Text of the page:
Oil Booms and Poverty – Texas

Boom meets bust in Texas: Atop sea of oil, poverty digs in, By Manny Fernandez and Clifford Krauss, June 29, 2014, New York Times: “From the window of her tin-roofed trailer, Judy Vargas can glimpse a miraculous world. It is as close as the dust kicked up by the trucks barreling by but seems as distant as Mars. As you walk out of her front yard — where the chewed-off leg of an animal, probably a feral hog caught by a prowling bobcat, rots outside — a towering natural gas flare peeks over the southerly view. Across the railroad tracks and Interstate 35, a newly reopened railroad interchange stores acres of pipe and receives shipments of sand from Wisconsin to be used in hydraulic fracturing, or fracking. Next to the terminal is an expanding natural gas processing plant that lies in the heart of the Eagle Ford, a giant shale oil field that here in La Salle County alone produces more than $15 million worth of oil a day, or about one out of every 55 barrels produced in the United States. . .”

Job Corps

Great Society at 50: LBJ’s Job Corps will cost taxpayers $1.7 billion this year. Does it work? By David A. Fahrentold, May 19, 2014, Washington Post: “In the middle of an Oklahoma wildlife refuge — at a campus so remote that buffalo wander in — about 100 young people are taking classes in the hope that the U.S. government can turn their lives around. Given the statistics, most of them will be disappointed. This is the Treasure Lake Job Corps center, an outpost of a job-training program created as part of President Lyndon B. Johnson’s Great Society. The program began with a noble, untested idea: Government could save troubled youths one at a time, taking them in and teaching them a trade. Today, students here learn subjects such as cooking, nursing and plumbing. . .”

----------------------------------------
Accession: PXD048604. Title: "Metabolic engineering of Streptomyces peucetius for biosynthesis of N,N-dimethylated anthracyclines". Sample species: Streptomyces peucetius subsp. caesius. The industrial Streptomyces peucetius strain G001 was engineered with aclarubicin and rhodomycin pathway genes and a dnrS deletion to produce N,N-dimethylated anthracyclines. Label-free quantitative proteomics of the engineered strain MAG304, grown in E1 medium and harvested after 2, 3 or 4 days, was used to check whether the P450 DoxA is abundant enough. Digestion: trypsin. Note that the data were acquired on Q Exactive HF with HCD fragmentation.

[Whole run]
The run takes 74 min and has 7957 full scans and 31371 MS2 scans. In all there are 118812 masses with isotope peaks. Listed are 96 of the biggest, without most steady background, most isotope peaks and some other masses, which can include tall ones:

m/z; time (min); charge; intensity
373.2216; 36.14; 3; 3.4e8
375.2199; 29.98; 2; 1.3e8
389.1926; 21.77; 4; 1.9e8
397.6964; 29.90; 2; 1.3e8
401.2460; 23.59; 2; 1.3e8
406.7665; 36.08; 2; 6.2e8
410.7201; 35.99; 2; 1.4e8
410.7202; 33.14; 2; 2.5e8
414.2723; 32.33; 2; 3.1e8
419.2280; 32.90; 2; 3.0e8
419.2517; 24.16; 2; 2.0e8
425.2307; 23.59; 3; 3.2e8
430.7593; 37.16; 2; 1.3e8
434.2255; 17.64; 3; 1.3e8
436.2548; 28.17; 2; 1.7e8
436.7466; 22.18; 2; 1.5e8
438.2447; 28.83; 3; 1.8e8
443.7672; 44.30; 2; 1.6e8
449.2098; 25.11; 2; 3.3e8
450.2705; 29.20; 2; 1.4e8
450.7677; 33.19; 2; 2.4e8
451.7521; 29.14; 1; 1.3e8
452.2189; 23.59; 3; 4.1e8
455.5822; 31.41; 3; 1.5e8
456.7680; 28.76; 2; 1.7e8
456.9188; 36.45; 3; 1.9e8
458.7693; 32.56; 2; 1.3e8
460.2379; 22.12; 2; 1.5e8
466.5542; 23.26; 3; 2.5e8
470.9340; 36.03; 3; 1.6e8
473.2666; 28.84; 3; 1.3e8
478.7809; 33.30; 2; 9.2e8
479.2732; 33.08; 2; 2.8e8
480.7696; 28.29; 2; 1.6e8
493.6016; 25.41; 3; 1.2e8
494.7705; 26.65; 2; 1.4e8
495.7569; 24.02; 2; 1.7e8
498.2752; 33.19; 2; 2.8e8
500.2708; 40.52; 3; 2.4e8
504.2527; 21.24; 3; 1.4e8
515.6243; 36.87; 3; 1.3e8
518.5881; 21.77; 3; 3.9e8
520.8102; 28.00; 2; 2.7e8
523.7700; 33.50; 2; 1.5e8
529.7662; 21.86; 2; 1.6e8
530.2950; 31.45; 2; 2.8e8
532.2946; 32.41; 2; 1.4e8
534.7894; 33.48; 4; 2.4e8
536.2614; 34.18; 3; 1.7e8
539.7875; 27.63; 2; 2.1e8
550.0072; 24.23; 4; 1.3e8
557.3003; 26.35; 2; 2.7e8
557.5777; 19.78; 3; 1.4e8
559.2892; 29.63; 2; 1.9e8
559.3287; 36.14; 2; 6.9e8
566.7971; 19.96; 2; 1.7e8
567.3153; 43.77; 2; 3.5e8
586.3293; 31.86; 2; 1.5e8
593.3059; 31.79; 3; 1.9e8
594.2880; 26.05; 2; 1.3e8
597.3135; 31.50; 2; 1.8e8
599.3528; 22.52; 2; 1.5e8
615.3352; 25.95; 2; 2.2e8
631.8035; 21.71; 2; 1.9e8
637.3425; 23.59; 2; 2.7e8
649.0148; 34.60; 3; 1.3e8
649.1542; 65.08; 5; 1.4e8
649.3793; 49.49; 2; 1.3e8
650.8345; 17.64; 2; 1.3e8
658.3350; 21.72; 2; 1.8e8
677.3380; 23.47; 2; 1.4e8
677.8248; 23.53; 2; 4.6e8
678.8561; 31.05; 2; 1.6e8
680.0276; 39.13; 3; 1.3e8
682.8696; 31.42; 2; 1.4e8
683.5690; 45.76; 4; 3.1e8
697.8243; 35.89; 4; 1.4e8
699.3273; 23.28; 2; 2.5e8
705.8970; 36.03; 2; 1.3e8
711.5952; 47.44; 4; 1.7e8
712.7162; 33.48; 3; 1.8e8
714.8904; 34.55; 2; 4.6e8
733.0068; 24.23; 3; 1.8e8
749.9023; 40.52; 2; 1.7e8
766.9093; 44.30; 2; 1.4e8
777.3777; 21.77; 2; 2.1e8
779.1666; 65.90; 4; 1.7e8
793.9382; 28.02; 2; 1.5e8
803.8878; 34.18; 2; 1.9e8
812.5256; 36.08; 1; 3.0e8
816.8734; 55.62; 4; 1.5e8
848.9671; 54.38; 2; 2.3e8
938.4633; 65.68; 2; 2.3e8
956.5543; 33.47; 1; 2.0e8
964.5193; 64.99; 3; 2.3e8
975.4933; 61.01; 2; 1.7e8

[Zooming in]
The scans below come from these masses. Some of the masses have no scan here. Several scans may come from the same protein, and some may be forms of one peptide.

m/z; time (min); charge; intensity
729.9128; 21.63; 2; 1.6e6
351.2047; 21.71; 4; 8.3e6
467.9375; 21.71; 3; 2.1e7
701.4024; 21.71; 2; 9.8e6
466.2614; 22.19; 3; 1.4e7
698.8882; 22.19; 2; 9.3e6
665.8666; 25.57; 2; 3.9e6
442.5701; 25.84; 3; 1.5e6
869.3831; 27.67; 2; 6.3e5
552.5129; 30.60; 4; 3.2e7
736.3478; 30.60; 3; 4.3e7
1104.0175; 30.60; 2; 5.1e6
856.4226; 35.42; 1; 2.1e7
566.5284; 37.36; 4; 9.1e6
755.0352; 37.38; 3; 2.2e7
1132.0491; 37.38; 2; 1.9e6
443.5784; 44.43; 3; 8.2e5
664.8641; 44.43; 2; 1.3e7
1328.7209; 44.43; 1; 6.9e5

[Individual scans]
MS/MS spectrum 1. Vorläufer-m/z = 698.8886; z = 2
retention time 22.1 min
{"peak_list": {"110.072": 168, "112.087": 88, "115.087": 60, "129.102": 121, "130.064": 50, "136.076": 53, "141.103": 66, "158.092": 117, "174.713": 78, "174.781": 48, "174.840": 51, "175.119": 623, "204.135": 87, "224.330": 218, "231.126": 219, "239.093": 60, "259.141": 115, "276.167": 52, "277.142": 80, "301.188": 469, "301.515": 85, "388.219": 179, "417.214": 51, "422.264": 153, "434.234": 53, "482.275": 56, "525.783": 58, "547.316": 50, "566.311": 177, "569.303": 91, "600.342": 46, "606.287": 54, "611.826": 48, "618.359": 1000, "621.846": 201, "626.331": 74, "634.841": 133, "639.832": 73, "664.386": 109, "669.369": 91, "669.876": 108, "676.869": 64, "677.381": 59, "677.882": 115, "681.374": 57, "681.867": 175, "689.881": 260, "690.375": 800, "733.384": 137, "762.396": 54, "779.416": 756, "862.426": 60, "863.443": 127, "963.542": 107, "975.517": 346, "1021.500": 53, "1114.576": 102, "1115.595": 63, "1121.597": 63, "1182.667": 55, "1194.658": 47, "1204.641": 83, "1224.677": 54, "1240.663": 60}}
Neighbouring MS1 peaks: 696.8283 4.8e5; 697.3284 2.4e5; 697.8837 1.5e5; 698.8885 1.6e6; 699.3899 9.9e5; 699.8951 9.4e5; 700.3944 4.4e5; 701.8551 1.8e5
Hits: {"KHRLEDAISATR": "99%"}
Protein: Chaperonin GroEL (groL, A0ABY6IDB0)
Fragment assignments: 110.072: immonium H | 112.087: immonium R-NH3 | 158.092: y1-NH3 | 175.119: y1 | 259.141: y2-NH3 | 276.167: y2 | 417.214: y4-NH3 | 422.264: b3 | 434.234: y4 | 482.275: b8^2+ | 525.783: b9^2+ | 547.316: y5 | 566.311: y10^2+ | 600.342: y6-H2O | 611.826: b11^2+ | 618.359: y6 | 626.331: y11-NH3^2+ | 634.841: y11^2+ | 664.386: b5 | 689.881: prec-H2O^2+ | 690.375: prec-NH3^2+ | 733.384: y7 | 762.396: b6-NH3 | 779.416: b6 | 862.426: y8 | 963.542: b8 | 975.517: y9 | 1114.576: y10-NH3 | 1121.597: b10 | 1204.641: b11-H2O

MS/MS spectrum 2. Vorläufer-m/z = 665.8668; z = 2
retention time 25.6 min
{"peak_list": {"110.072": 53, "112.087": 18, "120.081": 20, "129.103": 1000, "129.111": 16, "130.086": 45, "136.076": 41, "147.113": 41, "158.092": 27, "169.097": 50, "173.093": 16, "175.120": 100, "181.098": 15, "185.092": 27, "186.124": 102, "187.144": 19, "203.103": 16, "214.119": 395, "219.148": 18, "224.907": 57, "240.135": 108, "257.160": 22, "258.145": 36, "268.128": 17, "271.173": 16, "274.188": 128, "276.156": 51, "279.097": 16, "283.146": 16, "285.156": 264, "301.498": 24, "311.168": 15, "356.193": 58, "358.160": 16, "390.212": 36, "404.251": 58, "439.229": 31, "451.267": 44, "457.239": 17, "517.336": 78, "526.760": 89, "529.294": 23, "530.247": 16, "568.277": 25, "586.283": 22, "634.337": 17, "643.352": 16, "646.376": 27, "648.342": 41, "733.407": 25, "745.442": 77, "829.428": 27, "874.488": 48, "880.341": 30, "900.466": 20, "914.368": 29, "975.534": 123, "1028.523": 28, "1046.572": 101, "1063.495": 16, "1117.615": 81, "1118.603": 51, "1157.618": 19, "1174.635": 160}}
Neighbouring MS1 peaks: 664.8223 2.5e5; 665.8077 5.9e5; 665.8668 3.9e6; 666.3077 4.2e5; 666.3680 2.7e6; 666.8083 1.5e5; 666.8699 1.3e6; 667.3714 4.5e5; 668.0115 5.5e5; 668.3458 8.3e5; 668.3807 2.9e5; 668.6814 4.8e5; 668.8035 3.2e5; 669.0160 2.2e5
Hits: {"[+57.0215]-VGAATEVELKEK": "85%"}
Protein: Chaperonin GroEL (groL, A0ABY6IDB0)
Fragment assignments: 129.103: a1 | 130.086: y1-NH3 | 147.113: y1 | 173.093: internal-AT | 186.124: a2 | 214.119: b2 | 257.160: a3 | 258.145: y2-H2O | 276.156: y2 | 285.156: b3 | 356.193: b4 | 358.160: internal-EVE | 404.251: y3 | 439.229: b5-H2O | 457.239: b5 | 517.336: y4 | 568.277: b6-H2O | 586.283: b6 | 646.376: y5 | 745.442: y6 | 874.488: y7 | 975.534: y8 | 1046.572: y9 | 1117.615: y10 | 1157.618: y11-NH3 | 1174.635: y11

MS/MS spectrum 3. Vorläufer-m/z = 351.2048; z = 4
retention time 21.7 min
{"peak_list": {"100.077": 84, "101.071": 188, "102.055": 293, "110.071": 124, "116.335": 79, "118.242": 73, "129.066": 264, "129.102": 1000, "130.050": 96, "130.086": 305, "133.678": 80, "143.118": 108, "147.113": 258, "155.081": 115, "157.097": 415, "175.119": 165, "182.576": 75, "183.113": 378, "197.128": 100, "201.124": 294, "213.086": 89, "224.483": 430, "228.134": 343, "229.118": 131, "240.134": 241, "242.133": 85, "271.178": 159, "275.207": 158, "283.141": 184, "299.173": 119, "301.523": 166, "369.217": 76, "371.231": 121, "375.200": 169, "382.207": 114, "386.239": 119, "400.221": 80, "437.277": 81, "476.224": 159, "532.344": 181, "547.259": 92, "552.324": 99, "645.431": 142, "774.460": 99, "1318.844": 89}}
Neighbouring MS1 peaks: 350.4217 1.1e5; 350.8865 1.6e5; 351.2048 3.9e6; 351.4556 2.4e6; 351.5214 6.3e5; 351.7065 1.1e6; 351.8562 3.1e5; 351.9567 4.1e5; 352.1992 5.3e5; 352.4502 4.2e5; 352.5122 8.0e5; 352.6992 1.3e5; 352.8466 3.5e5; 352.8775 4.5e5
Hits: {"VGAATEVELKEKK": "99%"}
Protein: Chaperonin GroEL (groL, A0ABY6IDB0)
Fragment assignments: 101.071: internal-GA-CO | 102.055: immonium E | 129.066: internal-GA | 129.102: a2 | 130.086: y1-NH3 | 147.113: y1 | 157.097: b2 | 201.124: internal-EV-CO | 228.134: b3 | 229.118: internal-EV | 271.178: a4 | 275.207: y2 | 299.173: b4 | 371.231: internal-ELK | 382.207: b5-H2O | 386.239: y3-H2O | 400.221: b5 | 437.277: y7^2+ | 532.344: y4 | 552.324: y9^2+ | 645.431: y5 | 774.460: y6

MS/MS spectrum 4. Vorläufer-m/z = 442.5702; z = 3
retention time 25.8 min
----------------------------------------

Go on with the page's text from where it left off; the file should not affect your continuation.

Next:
A Plan for Urban Poverty?

What Does Obama Really Believe In?, By Paul Tough, August 15, 2012, New York Times Magazine: “From the back seat of Steve Gates’s white Pontiac, Monique Robbins spotted Jasmine Coleman walking home from school alone. It was an icy December afternoon on Chicago’s South Side, and Jasmine’s only protection against the wind was a thin purple jacket. She looked cold. Gates pulled the car over to the curb, and Robbins hollered at Jasmine to get in. Jasmine was 16, and Robbins and Gates, who were both in their 30s, were her neighbors. All three of them lived in or around Roseland, a patch of distinctly subprime Chicago real estate that stretches from 89th Street to 115th Street, way down past the last stop on the El. Fifty years ago, Roseland was a prosperous part of Chicago, home to thousands of blue-collar workers, most of them white, employed by the South Side’s many steel and manufacturing plants. But the plants closed long ago. . .”